The last defenceman to score 100 points in a season says it will take a special player on a very good team to do it again.
Brian Leetch, who will be inducted into the Hockey Hall of Fame on Monday, had 102 points for the New York Rangers in 1991-92 to become only the fifth rearguard, and the first American, to reach 100.
“It was great to see Mike Green have the season he had last year,” Leetch said Tuesday on a conference call, referring to the Washington Capitals defenceman’s 73-point season in only 68 games.
“You’d have to be on a team like that — Washington or Pittsburgh — where they have a lot of talented young players.
“But until you have a forward who puts up 150 or 160 points, it will be tough for a defenceman to get 100. If the forwards are scoring, it’s an opportunity for defencemen to get points. The power play also has to be successful. But it’s not impossible, and the league is trending that way, with higher point totals. But you’d have to be on a team with the right players in place and that plays the right system.”
Leetch was ninth in NHL scoring the year he topped 100, the same season Pittsburgh’s Mario Lemieux led the way with 131 points in 64 games.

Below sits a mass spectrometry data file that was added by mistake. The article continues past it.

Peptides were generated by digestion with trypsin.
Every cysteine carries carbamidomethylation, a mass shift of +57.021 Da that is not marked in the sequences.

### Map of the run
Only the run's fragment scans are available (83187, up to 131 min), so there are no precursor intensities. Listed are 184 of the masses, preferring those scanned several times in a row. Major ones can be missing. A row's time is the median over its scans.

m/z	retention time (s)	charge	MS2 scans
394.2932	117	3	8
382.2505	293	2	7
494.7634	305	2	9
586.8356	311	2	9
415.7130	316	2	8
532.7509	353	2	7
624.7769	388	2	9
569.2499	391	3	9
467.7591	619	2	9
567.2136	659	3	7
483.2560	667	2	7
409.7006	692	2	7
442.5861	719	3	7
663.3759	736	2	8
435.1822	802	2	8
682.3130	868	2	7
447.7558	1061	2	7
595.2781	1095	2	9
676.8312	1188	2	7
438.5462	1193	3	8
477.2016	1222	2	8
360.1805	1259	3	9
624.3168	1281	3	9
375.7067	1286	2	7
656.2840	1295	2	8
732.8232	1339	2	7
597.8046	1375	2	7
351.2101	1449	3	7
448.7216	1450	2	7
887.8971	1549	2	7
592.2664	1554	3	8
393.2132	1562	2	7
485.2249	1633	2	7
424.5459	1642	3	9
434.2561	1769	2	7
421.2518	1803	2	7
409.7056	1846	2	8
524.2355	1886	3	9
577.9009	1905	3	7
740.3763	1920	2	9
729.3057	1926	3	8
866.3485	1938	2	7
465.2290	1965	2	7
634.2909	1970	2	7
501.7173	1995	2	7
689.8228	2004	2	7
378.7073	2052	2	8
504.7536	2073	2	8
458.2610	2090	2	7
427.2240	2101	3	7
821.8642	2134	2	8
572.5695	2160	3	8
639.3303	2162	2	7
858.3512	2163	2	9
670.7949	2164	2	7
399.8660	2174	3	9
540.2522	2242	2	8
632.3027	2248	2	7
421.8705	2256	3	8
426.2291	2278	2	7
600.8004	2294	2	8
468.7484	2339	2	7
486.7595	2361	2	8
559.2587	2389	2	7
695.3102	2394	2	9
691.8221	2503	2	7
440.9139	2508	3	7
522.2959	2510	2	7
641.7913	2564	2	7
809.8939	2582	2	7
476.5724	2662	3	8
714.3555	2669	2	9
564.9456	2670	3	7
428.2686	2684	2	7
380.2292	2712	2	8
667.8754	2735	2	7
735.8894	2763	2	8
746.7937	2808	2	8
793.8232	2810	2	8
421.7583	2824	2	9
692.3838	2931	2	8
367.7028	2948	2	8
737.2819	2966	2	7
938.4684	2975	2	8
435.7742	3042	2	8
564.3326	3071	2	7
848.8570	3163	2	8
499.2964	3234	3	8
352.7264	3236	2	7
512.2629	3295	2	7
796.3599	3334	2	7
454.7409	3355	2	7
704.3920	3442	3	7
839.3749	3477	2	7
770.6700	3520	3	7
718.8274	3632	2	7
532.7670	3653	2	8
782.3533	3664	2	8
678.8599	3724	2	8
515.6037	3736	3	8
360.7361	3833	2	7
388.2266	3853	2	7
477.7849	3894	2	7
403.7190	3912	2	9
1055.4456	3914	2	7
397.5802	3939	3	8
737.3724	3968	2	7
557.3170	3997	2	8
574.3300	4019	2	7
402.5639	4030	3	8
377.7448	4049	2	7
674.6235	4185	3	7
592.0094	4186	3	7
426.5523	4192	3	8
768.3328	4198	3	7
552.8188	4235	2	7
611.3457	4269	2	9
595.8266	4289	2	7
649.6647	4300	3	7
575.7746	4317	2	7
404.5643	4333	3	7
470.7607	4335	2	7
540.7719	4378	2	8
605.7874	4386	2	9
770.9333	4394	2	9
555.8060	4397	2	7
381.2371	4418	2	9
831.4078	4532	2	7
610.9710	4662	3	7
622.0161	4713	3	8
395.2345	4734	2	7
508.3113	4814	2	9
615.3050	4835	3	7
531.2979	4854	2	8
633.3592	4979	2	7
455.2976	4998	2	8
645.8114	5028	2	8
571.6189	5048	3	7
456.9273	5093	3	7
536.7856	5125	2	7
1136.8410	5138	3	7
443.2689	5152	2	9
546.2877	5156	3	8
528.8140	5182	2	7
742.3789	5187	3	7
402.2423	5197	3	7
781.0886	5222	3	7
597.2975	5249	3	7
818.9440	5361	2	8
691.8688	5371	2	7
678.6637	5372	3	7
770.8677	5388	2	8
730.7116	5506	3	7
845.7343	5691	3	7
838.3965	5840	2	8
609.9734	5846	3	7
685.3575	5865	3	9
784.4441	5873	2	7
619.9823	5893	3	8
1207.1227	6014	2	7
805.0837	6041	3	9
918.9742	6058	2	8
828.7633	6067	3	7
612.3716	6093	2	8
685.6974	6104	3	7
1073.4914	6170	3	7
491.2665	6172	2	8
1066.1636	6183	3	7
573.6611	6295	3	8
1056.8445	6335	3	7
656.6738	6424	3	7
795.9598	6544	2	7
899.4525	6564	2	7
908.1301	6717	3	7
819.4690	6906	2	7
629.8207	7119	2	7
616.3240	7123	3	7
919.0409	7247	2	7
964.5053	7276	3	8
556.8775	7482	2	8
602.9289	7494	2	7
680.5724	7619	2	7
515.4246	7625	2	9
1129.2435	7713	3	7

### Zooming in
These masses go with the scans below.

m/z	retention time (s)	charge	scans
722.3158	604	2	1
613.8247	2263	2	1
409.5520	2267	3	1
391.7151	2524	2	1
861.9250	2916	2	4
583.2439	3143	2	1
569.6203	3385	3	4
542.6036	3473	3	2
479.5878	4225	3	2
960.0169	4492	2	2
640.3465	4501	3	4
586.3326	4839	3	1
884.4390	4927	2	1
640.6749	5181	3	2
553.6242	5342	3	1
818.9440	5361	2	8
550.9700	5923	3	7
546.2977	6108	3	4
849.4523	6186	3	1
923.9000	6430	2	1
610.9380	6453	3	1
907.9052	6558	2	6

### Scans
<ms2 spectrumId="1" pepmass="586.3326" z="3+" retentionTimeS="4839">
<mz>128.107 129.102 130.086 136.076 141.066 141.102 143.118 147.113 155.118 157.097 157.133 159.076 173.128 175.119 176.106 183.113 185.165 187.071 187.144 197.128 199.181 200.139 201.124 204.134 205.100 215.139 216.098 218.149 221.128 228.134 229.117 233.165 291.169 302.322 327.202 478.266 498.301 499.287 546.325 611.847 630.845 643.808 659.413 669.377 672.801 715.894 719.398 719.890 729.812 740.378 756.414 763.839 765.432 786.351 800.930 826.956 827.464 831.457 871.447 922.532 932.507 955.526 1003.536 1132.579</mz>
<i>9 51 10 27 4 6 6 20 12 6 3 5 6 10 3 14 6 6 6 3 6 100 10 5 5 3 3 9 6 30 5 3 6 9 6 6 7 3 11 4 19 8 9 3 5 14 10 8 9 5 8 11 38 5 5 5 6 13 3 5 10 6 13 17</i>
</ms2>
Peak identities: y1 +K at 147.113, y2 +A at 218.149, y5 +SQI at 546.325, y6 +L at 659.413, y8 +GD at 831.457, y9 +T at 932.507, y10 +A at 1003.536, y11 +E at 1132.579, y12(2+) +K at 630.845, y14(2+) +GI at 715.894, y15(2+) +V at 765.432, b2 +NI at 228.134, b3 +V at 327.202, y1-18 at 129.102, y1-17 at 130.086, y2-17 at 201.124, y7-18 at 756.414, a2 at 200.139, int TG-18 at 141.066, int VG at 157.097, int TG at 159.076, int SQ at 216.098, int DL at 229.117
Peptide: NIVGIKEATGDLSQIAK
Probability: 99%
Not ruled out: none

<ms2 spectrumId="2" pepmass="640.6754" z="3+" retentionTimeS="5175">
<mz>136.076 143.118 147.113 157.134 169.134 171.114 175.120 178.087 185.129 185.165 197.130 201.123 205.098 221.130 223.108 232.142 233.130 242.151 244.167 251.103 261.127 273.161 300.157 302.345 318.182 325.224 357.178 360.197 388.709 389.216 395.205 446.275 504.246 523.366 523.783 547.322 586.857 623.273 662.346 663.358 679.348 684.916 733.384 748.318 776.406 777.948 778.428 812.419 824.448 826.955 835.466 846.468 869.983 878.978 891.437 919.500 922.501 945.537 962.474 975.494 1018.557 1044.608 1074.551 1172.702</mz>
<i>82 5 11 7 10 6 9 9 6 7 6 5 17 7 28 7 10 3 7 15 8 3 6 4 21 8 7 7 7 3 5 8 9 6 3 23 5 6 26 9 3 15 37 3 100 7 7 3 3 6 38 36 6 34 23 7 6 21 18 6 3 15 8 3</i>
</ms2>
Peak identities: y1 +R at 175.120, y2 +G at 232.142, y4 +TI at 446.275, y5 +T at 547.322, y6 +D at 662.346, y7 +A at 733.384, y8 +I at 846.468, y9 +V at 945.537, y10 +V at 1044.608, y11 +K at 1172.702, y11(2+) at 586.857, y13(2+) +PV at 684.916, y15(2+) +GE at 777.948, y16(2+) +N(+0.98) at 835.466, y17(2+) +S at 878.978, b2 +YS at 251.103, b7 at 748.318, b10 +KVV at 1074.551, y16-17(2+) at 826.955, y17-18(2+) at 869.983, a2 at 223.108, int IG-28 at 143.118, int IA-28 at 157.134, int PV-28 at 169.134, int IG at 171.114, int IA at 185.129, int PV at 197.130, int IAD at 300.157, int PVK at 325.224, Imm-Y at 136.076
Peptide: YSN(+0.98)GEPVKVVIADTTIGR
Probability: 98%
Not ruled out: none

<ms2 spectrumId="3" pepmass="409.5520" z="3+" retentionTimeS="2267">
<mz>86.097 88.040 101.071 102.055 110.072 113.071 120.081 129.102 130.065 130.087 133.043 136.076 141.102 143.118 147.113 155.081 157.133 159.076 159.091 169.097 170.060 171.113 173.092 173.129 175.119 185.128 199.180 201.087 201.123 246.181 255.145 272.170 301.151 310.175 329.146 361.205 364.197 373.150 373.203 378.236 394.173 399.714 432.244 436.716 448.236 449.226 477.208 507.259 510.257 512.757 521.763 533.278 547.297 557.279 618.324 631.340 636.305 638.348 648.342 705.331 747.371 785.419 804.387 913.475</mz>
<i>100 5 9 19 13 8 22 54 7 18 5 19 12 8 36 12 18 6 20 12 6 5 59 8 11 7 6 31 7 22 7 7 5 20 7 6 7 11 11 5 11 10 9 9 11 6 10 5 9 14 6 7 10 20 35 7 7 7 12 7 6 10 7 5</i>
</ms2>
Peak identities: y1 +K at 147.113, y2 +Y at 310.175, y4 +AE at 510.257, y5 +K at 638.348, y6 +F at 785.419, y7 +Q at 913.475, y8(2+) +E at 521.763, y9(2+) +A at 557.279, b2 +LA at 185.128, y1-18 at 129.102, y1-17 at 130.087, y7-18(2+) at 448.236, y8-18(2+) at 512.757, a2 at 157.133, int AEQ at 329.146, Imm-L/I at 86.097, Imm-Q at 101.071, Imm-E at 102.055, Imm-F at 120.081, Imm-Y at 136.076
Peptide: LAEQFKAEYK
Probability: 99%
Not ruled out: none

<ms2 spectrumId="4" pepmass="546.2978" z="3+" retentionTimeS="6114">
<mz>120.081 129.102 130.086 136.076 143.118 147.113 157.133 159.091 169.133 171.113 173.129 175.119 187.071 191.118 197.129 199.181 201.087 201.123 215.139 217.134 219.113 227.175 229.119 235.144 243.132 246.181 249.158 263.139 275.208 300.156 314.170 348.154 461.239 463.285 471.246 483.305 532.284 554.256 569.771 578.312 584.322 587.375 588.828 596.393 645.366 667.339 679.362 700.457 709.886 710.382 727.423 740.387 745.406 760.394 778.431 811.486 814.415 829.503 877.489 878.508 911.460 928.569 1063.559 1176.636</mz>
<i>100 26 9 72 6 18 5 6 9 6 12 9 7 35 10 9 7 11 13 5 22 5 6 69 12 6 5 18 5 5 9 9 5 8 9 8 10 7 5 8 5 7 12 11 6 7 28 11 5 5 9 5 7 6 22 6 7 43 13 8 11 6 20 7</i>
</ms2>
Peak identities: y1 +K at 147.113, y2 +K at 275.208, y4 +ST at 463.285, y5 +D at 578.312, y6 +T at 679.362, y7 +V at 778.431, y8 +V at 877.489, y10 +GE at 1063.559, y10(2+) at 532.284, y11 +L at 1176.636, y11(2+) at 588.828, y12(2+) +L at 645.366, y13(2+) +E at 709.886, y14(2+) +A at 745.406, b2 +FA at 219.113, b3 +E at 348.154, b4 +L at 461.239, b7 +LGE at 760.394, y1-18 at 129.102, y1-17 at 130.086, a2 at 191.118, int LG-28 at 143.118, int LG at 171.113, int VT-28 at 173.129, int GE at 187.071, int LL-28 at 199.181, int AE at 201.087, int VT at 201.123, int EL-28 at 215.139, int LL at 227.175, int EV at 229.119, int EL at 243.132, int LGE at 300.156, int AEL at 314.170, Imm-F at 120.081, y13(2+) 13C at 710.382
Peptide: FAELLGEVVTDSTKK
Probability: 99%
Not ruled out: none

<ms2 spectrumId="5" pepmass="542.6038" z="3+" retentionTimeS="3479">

It was one of many accomplishments for the slick, Texas-born blue-liner, who grew up in Cheshire, Conn., and went on to a brilliant 17-year NHL career spent mostly with the Rangers.
The 41-year-old Leetch is part of an exceptional class of Hall of Fame inductees that include his longtime U.S. Olympic and World Cup teammate Brett Hull, as well as Steve Yzerman and Luc Robitaille and, as a builder, New Jersey Devils president and general manager Lou Lamoriello.
He was inducted in the U.S. Hockey Hall of Fame in 2008, the same year his No. 2 jersey was retired by the Rangers. After winning the Calder Trophy as a rookie of the year for his 23-goal debut season in 1988-89, Leetch won the Norris Trophy as the NHL’s best defenceman in 1992 and 1997.
He was captain of the U.S. squad that won the World Cup of Hockey in 1996 and won a silver medal with the American team at the 2002 Winter Olympics in Salt Lake City.
And he was a huge part of the Rangers team that ended a 54-year Stanley Cup drought in 1994, when he was the first American-born player to win the Conn Smythe Trophy as most valuable player of the playoffs.